Thafu the keynote of the 6ong you sing
and yet you think it is dreadful if she
ever makes a remark harsher than the
bleat of a lamb. Suppose you had been
a hansom cab driver, a board of trade
man. cook in a restaurant, cash boy for
a dry j;oods house, a kindergarten teacher
and a hospital nurse all combined for the
whole uay long, woulun t you be more
tire.!, and wouldn't there bo more excuse
for your irritability than when you have
simply attended to a 6ingle systematized
branch of business.
A woman is required to bo everything
fro::i a reception committee to receive
calls in the parlor, to a nurse in the nur
sery, c.rnl a chief executive in the kitchen,
while a business man devotes himself to
a si.icvle trade or profession.
LOX'T EE AFRAID OF "SPOONING. "
Ar.l net, how do you entertain your
vrifo evenings? ' If yon were invited into
a neighbor's house to spend a couple of
hours with his wife and daughter, how
won LI 5'ou entertain them, I wonder?
Why. you would put a posy in your but
tonhole, and slick up your hair, and blow
a liitu perfume out of the atomizer all
over yourself, and throughout tho even-
ins vou would overflow with bright
anecdotes and be so racy and charming
that ::ftcr you had gone away everybody
would say: "What a perfectly delightful
man Ir. perkins isl What good com
pany!" Now let u3 see, sir, how you entertain
your wife. You 6tand in front of tho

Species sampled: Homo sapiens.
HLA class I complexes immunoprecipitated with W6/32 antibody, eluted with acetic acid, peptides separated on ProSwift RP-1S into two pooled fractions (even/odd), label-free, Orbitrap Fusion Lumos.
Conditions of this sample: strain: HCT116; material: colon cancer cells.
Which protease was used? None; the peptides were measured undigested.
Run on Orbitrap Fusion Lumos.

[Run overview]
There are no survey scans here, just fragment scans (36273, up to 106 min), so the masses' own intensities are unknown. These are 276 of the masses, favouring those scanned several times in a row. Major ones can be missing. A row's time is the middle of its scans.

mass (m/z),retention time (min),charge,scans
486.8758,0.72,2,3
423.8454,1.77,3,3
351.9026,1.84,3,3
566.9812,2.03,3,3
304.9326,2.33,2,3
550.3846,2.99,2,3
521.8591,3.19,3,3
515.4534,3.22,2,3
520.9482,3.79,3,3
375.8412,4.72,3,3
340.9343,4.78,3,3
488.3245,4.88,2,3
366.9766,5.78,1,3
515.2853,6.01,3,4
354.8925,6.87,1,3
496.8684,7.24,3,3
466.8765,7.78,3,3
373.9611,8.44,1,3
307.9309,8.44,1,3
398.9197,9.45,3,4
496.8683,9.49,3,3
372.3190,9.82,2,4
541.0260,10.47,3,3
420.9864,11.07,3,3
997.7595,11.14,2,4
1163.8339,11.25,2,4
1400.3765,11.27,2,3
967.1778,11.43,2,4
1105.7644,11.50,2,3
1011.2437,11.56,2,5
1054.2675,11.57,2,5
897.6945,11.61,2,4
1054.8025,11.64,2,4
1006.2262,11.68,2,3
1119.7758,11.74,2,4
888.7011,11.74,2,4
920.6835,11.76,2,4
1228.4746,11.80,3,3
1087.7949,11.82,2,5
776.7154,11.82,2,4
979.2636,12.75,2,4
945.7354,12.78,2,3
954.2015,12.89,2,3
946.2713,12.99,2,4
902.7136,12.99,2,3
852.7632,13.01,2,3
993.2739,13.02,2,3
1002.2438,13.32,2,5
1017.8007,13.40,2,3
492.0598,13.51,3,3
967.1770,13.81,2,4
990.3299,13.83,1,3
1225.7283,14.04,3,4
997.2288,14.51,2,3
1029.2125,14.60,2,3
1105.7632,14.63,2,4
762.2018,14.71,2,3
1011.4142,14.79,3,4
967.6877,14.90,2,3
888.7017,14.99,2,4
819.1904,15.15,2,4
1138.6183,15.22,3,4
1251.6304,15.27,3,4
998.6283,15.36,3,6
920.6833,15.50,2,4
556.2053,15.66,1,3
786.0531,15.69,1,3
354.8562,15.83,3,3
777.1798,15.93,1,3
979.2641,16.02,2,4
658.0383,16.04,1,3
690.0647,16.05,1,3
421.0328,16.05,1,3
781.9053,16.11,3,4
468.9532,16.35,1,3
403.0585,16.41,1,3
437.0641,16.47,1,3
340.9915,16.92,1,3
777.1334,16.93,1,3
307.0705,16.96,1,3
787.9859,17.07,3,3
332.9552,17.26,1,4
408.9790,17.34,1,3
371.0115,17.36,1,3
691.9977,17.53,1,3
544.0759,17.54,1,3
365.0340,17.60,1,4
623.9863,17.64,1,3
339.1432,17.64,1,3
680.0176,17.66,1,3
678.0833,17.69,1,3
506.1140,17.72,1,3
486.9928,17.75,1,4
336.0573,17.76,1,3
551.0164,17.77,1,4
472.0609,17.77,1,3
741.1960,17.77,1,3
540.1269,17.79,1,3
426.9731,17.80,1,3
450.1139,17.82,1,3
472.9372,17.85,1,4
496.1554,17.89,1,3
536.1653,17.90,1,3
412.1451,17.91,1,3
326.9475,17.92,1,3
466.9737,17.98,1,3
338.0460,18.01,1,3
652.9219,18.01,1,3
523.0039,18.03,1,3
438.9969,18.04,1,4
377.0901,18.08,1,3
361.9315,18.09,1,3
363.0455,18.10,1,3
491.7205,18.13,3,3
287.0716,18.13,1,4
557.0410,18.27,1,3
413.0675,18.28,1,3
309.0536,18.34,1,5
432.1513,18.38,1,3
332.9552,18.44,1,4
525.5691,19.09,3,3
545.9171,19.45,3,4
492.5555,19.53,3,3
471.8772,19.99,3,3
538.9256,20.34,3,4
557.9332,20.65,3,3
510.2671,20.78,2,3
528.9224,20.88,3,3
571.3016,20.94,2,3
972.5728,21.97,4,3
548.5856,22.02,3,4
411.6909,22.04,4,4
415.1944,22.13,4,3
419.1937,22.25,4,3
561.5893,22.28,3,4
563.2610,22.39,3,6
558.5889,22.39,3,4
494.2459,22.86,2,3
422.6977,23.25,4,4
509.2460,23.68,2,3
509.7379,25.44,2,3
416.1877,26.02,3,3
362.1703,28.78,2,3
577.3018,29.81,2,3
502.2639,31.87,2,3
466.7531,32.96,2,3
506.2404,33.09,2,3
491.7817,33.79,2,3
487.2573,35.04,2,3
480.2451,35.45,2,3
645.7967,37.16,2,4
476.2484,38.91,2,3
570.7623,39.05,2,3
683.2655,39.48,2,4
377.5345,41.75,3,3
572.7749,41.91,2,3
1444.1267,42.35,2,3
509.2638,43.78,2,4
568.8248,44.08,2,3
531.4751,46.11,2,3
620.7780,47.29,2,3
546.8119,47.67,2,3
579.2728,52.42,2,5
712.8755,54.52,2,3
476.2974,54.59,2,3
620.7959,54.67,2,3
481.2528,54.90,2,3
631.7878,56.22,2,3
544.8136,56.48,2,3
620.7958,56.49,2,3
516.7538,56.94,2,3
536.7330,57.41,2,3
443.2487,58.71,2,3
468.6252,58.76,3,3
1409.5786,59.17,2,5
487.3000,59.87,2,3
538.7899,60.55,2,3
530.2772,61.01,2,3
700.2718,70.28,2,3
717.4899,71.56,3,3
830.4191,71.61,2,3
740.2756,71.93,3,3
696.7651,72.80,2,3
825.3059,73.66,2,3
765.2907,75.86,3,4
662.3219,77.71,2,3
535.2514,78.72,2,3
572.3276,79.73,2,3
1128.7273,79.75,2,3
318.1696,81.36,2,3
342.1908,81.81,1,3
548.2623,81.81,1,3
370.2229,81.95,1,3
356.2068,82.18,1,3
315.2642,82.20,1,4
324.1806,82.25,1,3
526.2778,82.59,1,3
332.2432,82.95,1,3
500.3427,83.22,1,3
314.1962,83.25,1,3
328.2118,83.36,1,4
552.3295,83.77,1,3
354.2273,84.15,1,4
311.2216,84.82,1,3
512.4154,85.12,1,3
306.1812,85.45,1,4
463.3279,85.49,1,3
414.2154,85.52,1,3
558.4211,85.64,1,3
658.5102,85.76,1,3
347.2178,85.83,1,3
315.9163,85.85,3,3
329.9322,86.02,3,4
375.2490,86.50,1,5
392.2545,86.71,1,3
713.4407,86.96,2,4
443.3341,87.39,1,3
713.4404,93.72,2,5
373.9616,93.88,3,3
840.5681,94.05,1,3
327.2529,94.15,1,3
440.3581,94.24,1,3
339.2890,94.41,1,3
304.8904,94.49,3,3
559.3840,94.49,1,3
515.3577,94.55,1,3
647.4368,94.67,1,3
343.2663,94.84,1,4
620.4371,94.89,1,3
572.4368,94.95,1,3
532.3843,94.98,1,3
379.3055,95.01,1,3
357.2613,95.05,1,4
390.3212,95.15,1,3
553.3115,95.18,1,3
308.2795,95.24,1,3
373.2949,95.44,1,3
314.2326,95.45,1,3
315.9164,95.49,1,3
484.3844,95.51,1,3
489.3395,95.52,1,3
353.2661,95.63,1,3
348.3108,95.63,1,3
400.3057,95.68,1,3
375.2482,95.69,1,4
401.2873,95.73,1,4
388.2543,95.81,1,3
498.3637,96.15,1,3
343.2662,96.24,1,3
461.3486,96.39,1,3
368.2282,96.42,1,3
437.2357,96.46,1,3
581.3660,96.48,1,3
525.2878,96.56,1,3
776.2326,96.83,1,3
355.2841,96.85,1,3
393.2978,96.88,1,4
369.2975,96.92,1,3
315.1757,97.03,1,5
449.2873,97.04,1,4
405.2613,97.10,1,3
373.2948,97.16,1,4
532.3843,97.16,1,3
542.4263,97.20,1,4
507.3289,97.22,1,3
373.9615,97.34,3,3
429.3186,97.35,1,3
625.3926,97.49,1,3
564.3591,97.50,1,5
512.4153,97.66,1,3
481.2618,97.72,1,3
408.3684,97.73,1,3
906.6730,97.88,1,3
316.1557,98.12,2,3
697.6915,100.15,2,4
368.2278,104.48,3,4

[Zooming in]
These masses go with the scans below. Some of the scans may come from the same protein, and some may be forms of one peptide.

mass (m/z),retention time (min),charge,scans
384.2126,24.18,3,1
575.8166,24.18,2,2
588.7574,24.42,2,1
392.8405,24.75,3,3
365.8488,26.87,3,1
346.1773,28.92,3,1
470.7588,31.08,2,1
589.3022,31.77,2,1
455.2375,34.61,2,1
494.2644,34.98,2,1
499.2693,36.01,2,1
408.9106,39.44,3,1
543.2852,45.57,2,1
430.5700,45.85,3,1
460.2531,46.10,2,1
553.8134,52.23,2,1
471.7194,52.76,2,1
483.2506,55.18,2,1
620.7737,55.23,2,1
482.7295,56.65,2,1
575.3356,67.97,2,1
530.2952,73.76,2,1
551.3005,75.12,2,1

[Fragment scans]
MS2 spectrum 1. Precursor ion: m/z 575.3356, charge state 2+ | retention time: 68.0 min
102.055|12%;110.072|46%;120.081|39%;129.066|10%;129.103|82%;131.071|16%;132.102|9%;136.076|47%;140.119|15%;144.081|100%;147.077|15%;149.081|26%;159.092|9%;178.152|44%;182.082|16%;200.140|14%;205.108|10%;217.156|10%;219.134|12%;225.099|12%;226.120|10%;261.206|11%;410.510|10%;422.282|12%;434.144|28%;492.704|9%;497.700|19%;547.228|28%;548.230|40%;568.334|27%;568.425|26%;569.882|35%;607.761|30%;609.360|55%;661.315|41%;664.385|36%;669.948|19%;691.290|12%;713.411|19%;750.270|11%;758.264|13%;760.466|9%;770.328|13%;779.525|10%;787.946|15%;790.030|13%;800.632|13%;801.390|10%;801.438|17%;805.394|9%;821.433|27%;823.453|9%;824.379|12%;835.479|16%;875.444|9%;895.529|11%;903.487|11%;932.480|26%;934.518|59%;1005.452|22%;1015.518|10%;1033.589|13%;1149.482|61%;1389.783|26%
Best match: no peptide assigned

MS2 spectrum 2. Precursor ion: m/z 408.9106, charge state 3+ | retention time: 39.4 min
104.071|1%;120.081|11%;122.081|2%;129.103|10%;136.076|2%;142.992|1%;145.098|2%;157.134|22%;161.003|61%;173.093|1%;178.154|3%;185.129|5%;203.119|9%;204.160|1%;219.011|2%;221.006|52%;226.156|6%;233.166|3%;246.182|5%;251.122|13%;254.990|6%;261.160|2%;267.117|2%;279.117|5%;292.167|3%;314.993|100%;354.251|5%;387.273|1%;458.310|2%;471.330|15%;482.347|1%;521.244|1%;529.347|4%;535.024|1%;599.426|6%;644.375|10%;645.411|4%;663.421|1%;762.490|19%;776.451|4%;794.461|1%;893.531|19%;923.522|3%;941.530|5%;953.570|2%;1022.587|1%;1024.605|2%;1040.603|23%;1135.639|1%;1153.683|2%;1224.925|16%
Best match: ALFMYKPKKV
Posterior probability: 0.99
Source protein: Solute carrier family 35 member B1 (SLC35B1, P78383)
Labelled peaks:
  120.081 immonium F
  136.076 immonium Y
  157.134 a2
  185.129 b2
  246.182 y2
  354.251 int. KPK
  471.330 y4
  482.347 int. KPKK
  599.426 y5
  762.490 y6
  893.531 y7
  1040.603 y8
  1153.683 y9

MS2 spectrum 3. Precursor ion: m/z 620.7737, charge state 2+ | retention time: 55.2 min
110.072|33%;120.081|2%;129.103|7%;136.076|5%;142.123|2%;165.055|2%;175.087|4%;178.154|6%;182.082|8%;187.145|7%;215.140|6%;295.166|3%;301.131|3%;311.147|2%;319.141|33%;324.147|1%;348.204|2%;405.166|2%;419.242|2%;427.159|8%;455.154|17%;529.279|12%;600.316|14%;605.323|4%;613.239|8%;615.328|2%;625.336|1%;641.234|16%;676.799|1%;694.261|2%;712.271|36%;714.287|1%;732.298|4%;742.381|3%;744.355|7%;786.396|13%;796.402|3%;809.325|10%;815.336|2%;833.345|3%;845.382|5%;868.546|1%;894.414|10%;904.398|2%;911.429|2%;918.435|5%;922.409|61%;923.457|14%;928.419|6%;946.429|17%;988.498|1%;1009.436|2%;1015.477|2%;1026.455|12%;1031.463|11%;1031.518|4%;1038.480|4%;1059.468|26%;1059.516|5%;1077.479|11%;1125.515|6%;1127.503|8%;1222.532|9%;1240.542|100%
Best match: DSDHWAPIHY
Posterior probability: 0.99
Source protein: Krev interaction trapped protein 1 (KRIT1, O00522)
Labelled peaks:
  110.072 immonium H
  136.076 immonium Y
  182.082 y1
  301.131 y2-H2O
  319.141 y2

tire and pick your teeth with a wooden
toothpick until she starts to put the chil
dren to bed, and every now and then
you make a few cheerful remarks about
the t-ciareity .of money and the general
cuKsednesa of children who run through
shoes and clothes 60 fast. When the
time comes that all is still and every
thing nicely adapted for a chat or a game,
you draw out your miserable newspaper
and begin to read. And you read that
paper dj to yourself, word for word, and
line for line, straight through from edi
torial to market report, as if jt contained
the secret of youth, wealth and eternal
salvation! In the same way .one nijght
drink soda water by tho pailf ul, or con
sume caramels by the ton!
Newspapers, read by husbands in selfish
solitude, aro answerable for many wifely
heartaches. Uow many good stories and
racy :mecdotes do you tell your wife to
mauJ Jif ,'augh? IIow many roses do
yop pin on your fat and how careful
are you of your appearaiioo in he long
evenings, when there is nobody by but
her to be captivated by your charms and
bewjl -lcred by your manly beauty? There
is jnt exactly as much excuse for her
(and a littla more, it may be,) if her dres3
is slatternly and her hair untidy as there
is for you, and there is precious little for
either of you.
You excuse your indifference and
peylect end tho withdrawal of fond
and uutl, attentions, just as dear to
luf t forty as at twenty, with the
thou;:iit: V, well, sue Knows i Ayve per;
what's the use of 'spooning' at our age?
15 v and by t here will cornea time when you
fcliall see tier fyiyg in her coffin, perhaps,
and you would Bell your poul that day to
be able to shine away long years of cold
neglect with the manifestation of the
love that was always in your heart, cer
tainlv. but carefully kept on ice. Call it
spooning." if you like, or any other
name of contempt, but I tell you there
is nothing sosud n al life's history as
the vanished opportunity to manifest a
love for which some friend went hungry
through slow years of undemonstrative
and eiupid reserve. Amber in Chicago
It has long been tho opinion of geolo
gists that tho curious atolls of the Pacific
and Indian oceans, tho circular coral
islands, inclosing a shallow basin of tho
sea, were to be explained as was first
suggested by the late Charles Darwin,
through tho long continued subsidence